Last summer after a car accident, an x-ray revealed that I have a brain tumor, essentially terminal in nature. Has this fact sharpened how I listen to proclamation? Definitely!
It means I am more alert to the ways preachers choose to speak about disease, illness, and their meanings and relationship to an ongoing life of faith and service. Often the sermons I hear, based on texts that reference illnesses, avoid this complex topic altogether.
I also wonder if those preachers who know of my slow dying consider folks like me in sermon preparation. Illness and disease undoubtedly affects proclamation, its preparation and reception by listeners.
We live in a society that increasingly talks about illness and about those who experience the health care crisis in varying ways, such as suffering the ravages of dementia, Alzheimer’s disease or cancer. All this makes congregations indeed receptive to proclamation that takes illness and its impact seriously.
The topic of illness is quite difficult homiletically since any wise preacher will attempt to anticipate listeners’ adjacent concerns and consider how to respond in the brief period of a sermon to the inevitable questions:
- Does God heal illnesses?
- Is my illness a punishment for my sins?
- Why does God allow the suffering of illness?
- Are the biblical stories of Jesus healing people to be trusted if I seek Jesus’ healing in my life?
- What is the difference between being healed and being cured?
Given these difficulties, why preach about illness at all? There are several approaches that preachers can consider in response to this important question. First, preaching about illness acknowledges that humanity is unavoidably afflicted by various forms of illness different times during a lifetime. Second, in the phrase of the old hymn, “the Bible tells me so.” The witness of many scriptural passages refers to illness. Parishes following the appointed texts of the Revised Common Lectionary offer preachers an ample array of text choices from both Old and New Testaments for the liturgical year. One can find multiple references to illness through the actions, touch and words of Jesus’ healing and the witness of those who saw Jesus’ healing acts — as well as the sometimes mixed responses of community members who witness the healing of those healed by Jesus.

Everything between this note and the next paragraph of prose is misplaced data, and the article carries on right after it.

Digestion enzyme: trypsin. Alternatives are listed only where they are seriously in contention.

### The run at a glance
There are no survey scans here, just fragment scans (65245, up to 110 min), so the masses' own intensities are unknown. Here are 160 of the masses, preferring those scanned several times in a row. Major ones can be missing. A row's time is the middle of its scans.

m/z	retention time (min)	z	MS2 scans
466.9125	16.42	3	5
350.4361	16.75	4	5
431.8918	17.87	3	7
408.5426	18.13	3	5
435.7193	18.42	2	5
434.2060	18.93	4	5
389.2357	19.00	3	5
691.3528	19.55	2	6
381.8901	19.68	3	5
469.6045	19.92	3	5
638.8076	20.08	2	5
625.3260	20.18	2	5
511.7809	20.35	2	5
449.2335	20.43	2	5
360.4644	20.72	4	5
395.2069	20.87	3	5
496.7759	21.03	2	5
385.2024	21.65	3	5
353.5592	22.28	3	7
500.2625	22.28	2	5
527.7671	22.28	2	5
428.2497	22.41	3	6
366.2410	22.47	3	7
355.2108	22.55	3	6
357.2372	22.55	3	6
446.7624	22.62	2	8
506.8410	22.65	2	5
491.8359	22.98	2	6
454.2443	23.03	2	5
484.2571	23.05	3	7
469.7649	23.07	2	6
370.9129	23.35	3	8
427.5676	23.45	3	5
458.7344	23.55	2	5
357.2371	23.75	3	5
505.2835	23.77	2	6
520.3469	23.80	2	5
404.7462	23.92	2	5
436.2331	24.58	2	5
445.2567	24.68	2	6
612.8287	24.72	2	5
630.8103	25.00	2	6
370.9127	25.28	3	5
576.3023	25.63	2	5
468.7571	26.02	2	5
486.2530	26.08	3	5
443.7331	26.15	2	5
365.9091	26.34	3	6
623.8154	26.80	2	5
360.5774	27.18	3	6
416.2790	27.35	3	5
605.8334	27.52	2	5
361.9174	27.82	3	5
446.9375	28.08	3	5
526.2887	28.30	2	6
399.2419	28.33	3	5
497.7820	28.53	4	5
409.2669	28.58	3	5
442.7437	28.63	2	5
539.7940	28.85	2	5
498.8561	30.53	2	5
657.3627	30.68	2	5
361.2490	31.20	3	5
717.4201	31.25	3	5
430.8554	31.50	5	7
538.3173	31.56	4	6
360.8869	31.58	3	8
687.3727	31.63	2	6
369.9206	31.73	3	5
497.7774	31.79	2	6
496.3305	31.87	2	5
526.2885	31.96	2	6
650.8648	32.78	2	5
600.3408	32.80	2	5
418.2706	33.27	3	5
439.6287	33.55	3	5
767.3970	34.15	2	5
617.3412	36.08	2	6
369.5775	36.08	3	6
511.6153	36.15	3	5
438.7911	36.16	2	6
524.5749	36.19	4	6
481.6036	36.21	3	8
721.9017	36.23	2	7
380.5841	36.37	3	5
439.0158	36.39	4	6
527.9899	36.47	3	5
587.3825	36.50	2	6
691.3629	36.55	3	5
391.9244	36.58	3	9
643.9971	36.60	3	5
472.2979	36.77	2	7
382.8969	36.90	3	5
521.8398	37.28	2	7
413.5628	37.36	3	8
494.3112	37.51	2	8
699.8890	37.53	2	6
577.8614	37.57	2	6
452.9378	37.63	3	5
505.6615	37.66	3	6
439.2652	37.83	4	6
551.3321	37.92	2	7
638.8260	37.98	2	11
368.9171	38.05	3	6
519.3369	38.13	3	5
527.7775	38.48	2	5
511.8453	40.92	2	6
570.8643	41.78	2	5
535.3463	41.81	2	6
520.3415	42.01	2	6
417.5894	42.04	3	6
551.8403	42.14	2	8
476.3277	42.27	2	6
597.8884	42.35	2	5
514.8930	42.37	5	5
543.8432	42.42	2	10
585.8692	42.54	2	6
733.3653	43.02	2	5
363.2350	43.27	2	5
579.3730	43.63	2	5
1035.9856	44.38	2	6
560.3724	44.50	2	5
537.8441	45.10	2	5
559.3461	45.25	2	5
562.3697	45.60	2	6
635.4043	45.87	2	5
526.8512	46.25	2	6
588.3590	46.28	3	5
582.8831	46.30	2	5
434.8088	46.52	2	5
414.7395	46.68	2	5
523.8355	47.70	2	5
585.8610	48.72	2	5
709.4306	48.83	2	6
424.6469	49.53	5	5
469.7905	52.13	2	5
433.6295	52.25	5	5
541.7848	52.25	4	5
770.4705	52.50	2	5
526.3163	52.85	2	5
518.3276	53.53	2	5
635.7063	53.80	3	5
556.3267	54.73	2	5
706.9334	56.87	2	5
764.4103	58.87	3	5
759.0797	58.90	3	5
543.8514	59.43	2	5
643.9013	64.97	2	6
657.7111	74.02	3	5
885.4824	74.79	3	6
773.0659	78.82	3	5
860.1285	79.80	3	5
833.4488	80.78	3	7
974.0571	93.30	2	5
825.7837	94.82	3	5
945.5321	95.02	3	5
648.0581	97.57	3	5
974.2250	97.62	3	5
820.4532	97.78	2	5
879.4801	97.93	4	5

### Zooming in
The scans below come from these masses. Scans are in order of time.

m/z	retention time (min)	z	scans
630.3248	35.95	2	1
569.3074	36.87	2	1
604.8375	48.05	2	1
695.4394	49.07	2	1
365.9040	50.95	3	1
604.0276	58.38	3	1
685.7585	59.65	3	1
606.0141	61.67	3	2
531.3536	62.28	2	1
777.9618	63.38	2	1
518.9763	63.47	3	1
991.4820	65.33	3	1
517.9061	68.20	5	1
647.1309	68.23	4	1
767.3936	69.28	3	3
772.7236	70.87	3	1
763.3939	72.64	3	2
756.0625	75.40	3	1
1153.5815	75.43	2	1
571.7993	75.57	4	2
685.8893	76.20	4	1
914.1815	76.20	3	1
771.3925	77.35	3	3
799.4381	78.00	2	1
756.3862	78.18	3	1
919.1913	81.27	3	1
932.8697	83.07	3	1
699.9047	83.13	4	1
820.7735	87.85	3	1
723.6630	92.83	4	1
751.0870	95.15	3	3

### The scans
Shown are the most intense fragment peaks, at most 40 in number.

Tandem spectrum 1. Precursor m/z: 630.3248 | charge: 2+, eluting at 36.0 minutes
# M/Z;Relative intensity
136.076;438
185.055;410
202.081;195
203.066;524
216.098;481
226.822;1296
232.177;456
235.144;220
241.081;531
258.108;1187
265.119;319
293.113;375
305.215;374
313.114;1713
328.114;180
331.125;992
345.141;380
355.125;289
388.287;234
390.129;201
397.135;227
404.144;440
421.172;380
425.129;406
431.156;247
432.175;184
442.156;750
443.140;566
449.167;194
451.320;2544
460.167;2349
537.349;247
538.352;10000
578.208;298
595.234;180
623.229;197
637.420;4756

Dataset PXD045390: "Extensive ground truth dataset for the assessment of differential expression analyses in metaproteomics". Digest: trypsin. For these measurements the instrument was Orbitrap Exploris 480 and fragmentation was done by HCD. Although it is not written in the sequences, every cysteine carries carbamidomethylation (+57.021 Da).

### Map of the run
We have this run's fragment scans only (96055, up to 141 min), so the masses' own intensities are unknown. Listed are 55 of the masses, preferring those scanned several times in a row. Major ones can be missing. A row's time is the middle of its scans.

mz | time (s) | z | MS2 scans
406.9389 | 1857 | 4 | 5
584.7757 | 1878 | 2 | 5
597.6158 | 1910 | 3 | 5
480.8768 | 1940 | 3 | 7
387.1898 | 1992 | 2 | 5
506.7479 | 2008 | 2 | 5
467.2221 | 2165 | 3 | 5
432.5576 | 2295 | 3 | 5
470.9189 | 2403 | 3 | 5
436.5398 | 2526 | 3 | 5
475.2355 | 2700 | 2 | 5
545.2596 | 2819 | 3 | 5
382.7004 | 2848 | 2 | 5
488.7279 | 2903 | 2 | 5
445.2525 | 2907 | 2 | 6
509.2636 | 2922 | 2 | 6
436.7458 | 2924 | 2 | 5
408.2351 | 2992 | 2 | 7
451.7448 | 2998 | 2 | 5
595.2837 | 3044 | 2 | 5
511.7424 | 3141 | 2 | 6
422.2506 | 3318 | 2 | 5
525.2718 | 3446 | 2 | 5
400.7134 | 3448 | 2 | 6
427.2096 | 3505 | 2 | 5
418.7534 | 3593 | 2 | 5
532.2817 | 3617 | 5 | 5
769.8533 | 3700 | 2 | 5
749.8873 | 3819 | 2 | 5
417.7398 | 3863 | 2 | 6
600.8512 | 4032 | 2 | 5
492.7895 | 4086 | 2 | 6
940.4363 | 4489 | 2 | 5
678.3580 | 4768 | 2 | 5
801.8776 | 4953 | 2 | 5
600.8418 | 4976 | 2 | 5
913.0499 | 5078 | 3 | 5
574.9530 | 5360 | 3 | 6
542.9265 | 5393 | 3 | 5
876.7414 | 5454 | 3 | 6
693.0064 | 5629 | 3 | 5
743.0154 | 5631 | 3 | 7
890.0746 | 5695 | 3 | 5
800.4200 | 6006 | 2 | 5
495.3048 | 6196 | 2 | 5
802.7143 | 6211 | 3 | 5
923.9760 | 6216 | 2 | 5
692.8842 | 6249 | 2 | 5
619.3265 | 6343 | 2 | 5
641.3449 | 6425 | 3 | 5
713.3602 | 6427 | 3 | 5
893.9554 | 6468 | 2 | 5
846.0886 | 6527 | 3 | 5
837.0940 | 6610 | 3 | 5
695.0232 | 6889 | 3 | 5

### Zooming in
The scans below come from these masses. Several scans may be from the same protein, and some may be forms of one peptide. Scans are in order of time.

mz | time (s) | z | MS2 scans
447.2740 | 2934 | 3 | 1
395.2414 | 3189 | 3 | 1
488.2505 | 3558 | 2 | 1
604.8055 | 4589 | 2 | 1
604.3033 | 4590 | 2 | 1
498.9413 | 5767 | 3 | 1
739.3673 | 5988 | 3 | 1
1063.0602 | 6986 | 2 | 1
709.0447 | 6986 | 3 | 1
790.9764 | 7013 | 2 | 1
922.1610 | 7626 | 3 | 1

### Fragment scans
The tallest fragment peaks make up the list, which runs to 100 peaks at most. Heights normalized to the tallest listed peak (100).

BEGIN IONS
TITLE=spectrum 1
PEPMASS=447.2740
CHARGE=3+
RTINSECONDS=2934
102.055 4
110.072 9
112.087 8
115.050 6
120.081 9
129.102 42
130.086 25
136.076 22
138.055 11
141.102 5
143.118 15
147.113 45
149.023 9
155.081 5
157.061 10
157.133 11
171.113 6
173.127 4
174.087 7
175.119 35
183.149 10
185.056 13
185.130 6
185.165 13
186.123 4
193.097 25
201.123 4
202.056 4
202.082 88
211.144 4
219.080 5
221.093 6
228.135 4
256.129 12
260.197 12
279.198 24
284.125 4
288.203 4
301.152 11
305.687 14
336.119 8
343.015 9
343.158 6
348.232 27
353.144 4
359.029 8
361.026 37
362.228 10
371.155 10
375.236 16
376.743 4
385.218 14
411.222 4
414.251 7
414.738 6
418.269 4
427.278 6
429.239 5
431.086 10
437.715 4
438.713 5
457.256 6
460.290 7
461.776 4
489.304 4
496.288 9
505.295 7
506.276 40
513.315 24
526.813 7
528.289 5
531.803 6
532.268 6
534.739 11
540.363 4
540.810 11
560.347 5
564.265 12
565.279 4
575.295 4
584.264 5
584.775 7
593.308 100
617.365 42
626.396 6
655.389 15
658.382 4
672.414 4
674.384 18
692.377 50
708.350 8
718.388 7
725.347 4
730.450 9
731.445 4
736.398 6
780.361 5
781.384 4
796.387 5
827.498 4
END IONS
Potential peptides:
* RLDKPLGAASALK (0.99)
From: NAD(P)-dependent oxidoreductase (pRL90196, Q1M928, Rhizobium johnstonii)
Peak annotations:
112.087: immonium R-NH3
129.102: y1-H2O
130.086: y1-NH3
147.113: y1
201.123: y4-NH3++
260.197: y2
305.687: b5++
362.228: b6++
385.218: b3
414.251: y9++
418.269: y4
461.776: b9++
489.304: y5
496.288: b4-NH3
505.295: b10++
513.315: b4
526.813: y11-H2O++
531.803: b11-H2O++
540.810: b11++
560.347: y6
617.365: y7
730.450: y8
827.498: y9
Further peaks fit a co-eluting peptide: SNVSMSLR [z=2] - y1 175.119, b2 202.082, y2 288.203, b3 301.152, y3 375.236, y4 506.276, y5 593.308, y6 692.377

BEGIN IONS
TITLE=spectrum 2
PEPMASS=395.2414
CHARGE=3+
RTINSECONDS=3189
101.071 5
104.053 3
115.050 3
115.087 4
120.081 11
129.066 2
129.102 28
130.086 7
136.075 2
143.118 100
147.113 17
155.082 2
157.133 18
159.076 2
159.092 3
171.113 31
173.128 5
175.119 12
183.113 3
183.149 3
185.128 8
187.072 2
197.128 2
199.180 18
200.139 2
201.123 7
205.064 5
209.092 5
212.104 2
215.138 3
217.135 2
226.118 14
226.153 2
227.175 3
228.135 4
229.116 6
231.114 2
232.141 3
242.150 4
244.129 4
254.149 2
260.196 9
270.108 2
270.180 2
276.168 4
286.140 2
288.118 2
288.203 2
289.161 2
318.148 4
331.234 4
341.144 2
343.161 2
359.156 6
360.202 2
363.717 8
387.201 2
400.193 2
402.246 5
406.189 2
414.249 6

Other preachers might choose their own preaching texts, which they think are especially suited to the needs of the congregation, or if time allows, the preacher should even consider doing an introductory sermon series on illness from a scriptural perspective, considering texts like James 5:13-16, 1 Peter 5:9-11, Matthew 11:28-30 or Matthew 9:18-26. Pastoral listening to how parishioners speak of illness, their own or that of others, offers important insights for effective sermon preparation. The preacher must also exercise pastoral alertness to how listeners speak of illness and what that insight can yield for sermonic material.
For example, which metaphors do members use when discussing their experiences with illness and disease — their own and others? Do they describe it as an enemy? God’s punishment? A sign of evil in the world? Often, in the case of chronic illness, it might be described as a long, arduous journey. In my own experience with cancer to date, cancer is a thief who robs the individual at every level of life: personal, physical, emotional and financial (to name a few losses), and some of the attempted thefts are frighteningly spiritual in nature.
Since Scripture notes Jesus’ many encounters with illness and disease of various kinds and his responses to them, preachers should give significant attention to the relationship of the divine and human found at the nexus of illness. That can mean a strongly preached Christology.
In Part Two of this series, “Preaching on Illness: Healing Services,” Susan Hedahl deals with theological and practical issues related to healing services.